CFE believes that keeping environmental features can not only pay off financially for a farm business but they are also key in showing the wider public that farmers care about the environment and protect natural resources. The Campaign asks farmers who are leaving expiring Entry Level Stewardship (ELS)agreements to think about how they can manage their land in the future for the benefit of the environment.
CFE works at a local level to encourage farmers to retain this land in environmental management and preserve the value invested by government, taxpayers and farmers. This will ensure a true legacy for the land management practices implemented under ELS. Where appropriate, CFE also encourages farmers to apply for mid-tier Countryside Stewardship and can signpost to relevant advice on how to enter the scheme.
Anyone with an expiring ELS Agreement should:
• Consider keeping the land in environmental management under CFE measures. The unproductive field margins and awkward field corners you may have had in ELS could still have numerous benefits for your business as well as for wildlife, for protecting soils and protecting water courses.
• Consider applying for Countryside Stewardship
Why should you keep your land in environmental measures?
1. To keep your options open.
Retaining features on your land allows thinking time before you decide whether to enter the scheme. If you did not obtain an agreement starting on January 2016, there is nothing to stop you re applying each year until you are successful.
2. To continue the good work you have done
Keeping the environmental measures will mean that the great work you have done continues. The options you implemented within your ELS scheme have not only helped biodiversity but they have protected key resources on your farm. By taking these features out, you are undoing all the work you have done, and which took time and money to develop.
Retaining your environmental features doesn’t cost you money yet it gives you more options in the future for your farm business. The removal of these environmental areas on your farm can have many financial implications, as the land may be marginal land which proved unprofitable and delivered low yields. By reclaiming the land back into production you may have the initial financial burden of conversion followed by years of inefficient production.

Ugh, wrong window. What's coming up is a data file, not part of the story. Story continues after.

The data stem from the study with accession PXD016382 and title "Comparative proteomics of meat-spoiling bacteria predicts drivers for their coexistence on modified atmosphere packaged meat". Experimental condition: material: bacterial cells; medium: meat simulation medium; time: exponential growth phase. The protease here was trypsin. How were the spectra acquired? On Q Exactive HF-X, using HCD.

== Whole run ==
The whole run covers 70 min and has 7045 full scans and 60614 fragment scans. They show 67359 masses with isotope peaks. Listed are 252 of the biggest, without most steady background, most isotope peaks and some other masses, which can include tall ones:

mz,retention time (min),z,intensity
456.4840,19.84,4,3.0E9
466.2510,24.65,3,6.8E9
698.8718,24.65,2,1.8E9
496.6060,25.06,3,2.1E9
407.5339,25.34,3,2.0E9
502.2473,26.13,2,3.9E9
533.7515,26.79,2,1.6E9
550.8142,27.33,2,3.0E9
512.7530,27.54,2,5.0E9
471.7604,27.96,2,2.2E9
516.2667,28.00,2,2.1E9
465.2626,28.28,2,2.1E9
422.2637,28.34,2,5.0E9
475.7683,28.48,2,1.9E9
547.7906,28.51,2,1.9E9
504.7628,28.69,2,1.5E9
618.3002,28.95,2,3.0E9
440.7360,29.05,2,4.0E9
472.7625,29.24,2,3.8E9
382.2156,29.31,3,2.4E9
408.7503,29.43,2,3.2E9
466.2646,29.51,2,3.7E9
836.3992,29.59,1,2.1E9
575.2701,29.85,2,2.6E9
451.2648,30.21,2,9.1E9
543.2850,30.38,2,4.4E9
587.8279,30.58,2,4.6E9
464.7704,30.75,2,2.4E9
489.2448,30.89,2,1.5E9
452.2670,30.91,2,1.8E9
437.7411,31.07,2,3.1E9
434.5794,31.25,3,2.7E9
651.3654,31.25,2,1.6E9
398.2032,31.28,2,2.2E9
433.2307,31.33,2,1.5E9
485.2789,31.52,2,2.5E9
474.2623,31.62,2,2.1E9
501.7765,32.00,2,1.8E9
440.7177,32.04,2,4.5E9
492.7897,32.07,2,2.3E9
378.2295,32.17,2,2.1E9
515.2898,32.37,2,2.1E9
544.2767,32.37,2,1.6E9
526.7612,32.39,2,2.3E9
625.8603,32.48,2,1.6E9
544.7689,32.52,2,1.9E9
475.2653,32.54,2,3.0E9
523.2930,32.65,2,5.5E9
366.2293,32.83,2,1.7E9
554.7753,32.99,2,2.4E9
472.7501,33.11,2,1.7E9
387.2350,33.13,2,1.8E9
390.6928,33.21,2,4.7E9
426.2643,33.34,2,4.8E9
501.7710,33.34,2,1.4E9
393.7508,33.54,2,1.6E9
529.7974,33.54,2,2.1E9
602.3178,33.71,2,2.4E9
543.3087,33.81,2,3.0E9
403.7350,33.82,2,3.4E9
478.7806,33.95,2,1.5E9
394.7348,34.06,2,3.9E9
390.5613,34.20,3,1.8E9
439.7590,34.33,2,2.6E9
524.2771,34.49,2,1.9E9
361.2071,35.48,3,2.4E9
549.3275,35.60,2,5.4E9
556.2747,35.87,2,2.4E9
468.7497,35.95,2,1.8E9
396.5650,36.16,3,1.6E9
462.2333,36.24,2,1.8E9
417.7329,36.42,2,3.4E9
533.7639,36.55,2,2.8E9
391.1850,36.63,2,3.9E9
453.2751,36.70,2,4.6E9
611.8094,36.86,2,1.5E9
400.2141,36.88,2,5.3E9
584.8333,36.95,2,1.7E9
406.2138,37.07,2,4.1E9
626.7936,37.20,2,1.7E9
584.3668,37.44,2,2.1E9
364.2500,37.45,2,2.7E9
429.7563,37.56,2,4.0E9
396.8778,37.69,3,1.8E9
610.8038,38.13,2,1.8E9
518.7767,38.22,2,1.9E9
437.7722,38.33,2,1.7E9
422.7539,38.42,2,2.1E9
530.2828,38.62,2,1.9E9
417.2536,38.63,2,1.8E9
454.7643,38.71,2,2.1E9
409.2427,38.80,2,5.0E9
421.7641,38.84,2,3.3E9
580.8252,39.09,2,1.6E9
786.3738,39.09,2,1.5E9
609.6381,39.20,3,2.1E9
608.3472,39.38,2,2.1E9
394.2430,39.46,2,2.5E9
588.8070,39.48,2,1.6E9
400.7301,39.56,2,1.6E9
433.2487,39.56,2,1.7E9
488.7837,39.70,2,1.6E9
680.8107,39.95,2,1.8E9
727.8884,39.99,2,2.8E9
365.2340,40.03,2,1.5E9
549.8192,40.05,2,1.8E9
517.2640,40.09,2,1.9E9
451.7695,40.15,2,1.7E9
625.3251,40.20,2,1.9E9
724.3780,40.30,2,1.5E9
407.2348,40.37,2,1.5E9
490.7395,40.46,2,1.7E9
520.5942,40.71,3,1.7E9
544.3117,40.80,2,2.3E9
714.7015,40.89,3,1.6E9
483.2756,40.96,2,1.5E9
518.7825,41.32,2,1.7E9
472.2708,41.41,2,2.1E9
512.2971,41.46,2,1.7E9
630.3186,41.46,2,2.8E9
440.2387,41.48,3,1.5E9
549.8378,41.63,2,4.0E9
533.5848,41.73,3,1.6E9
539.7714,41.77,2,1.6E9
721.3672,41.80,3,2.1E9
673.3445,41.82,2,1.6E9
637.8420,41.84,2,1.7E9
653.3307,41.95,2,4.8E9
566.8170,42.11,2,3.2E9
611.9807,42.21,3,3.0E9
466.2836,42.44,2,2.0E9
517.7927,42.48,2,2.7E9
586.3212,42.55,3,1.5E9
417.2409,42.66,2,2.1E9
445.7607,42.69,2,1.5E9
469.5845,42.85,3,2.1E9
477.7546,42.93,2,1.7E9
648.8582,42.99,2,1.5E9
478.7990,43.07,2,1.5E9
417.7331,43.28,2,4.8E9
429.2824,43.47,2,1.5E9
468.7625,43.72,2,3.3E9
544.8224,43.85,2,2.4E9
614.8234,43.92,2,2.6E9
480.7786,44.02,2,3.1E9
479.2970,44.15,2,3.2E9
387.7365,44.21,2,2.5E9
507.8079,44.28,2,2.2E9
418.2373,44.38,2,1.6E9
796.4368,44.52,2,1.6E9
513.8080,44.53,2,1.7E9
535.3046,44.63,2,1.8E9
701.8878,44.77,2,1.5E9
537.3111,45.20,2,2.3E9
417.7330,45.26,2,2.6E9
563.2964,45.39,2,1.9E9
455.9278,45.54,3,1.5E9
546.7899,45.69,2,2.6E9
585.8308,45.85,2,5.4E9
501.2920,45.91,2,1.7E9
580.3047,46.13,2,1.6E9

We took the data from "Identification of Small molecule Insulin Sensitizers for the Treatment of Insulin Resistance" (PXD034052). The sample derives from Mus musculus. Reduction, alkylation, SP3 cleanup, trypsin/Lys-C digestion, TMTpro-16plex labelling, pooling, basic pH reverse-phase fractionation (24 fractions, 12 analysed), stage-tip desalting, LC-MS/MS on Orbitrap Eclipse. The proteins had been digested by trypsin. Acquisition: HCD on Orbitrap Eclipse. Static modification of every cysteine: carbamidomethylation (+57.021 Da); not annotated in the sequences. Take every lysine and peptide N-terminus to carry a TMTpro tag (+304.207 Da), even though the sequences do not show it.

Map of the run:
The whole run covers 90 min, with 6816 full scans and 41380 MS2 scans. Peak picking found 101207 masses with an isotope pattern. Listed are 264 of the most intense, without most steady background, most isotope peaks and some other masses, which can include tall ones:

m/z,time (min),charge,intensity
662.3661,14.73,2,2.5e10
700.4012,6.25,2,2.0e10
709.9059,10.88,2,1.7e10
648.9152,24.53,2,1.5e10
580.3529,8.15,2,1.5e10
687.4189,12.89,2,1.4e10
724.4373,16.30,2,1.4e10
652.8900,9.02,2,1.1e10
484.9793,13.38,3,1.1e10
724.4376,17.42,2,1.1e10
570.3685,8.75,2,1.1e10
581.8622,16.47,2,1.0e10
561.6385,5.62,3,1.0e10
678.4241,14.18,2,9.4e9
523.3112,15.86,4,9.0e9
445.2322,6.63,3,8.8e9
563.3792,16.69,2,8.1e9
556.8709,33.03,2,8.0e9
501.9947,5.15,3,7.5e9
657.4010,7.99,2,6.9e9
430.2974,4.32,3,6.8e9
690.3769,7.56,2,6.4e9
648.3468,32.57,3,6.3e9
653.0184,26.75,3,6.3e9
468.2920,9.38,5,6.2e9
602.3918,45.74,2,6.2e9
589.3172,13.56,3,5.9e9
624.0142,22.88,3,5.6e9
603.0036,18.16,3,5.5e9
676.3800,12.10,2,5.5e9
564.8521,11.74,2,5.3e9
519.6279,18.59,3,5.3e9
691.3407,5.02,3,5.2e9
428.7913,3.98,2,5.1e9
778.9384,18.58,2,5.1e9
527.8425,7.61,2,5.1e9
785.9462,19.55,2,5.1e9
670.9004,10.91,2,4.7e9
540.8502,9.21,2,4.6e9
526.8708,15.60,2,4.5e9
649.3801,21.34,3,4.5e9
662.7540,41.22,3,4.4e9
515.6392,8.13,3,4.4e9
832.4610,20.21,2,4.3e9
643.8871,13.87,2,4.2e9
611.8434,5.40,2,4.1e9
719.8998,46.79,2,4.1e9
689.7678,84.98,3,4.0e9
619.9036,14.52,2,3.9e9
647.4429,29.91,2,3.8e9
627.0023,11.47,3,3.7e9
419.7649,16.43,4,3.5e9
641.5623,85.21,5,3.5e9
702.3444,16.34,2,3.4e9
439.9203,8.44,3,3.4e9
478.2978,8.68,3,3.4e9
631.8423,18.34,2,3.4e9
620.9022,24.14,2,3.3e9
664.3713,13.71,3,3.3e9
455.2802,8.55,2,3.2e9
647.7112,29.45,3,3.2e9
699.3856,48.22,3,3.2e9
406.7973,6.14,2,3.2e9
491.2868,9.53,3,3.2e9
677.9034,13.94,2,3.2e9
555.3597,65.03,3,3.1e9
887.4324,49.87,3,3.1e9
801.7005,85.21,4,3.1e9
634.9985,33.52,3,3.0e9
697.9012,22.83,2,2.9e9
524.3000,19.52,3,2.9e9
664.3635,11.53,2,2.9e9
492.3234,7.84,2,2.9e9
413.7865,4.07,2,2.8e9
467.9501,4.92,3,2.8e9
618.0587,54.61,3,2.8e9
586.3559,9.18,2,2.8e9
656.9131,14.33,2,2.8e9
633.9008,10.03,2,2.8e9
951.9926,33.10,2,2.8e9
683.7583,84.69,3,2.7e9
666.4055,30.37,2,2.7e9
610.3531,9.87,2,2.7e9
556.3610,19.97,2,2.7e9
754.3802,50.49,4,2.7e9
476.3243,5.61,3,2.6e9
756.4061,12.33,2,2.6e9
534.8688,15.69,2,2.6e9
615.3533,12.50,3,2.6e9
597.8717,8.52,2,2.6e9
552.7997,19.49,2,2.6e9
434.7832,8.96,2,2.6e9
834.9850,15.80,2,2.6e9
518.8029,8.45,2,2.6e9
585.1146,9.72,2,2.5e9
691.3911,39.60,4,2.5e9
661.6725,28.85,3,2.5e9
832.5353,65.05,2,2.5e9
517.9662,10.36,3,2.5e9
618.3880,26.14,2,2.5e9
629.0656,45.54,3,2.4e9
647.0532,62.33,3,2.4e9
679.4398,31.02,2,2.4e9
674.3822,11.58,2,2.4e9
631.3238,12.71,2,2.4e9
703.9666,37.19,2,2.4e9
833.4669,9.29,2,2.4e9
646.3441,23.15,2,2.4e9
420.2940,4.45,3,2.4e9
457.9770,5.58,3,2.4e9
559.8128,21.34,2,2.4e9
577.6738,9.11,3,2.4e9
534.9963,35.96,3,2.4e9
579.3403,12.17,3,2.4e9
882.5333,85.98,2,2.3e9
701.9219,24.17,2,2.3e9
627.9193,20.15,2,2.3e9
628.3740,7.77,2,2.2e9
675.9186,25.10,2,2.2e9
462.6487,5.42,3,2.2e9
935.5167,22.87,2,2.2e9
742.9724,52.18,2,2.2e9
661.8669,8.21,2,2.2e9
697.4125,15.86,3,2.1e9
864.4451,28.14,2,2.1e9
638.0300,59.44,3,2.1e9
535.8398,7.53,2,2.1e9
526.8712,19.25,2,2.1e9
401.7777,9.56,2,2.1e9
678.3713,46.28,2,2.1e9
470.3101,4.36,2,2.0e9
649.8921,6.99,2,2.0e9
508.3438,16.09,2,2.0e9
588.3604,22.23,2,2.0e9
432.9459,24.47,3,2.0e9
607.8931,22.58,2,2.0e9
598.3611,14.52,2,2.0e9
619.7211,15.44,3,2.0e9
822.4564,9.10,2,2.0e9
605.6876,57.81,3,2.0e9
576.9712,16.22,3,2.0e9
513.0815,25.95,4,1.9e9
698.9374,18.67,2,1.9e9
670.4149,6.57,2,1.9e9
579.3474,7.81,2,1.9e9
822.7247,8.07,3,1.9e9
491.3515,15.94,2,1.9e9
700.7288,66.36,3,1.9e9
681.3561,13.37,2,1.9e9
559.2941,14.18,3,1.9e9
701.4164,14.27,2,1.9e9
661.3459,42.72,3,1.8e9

For example, some field corners may be low yielding, suffer compaction by increased traffic and would be better suited as a vital source of pollen and nectar for pollinating insects or for overwintering pest predators.
3. To support your farm business and increase profitability
Voluntary measures can:
• Can play a key part in your BPS claim, with key environmental features fitting in with your EFA requirements.
• Help prevent soil erosion and increase soil quality
• Buffer strips and field margins can allow access for hedge cutting
• Make the most of increasing yields on the most productive land, but keeping your marginal land out of production.
• Making the best use of marginal land- putting marginal land back into production will not only have upfront costs but will cost year on year through inefficient production
• Help support pollinating insects on farm by putting in flower strips. Pollinators can increase yield and productivity of certain crops
• Help support the birds you like to see on your farm
Farmers and Land managers need to get recognised for the great work they do for the environment. The CFE takes the industry’s message to the wider public and shows that the environment is very much part of farming and land management businesses.
For further information please see our resources:
Conservation management advice for your arable business
Conservation management advice for your grassland business
Pollinator management for your farm business
Managing Hedges to benefit Pollinators
Nutrient Management for your Farm Business
Soil Management for your Farm Business
Crop protection for arable and livestock farms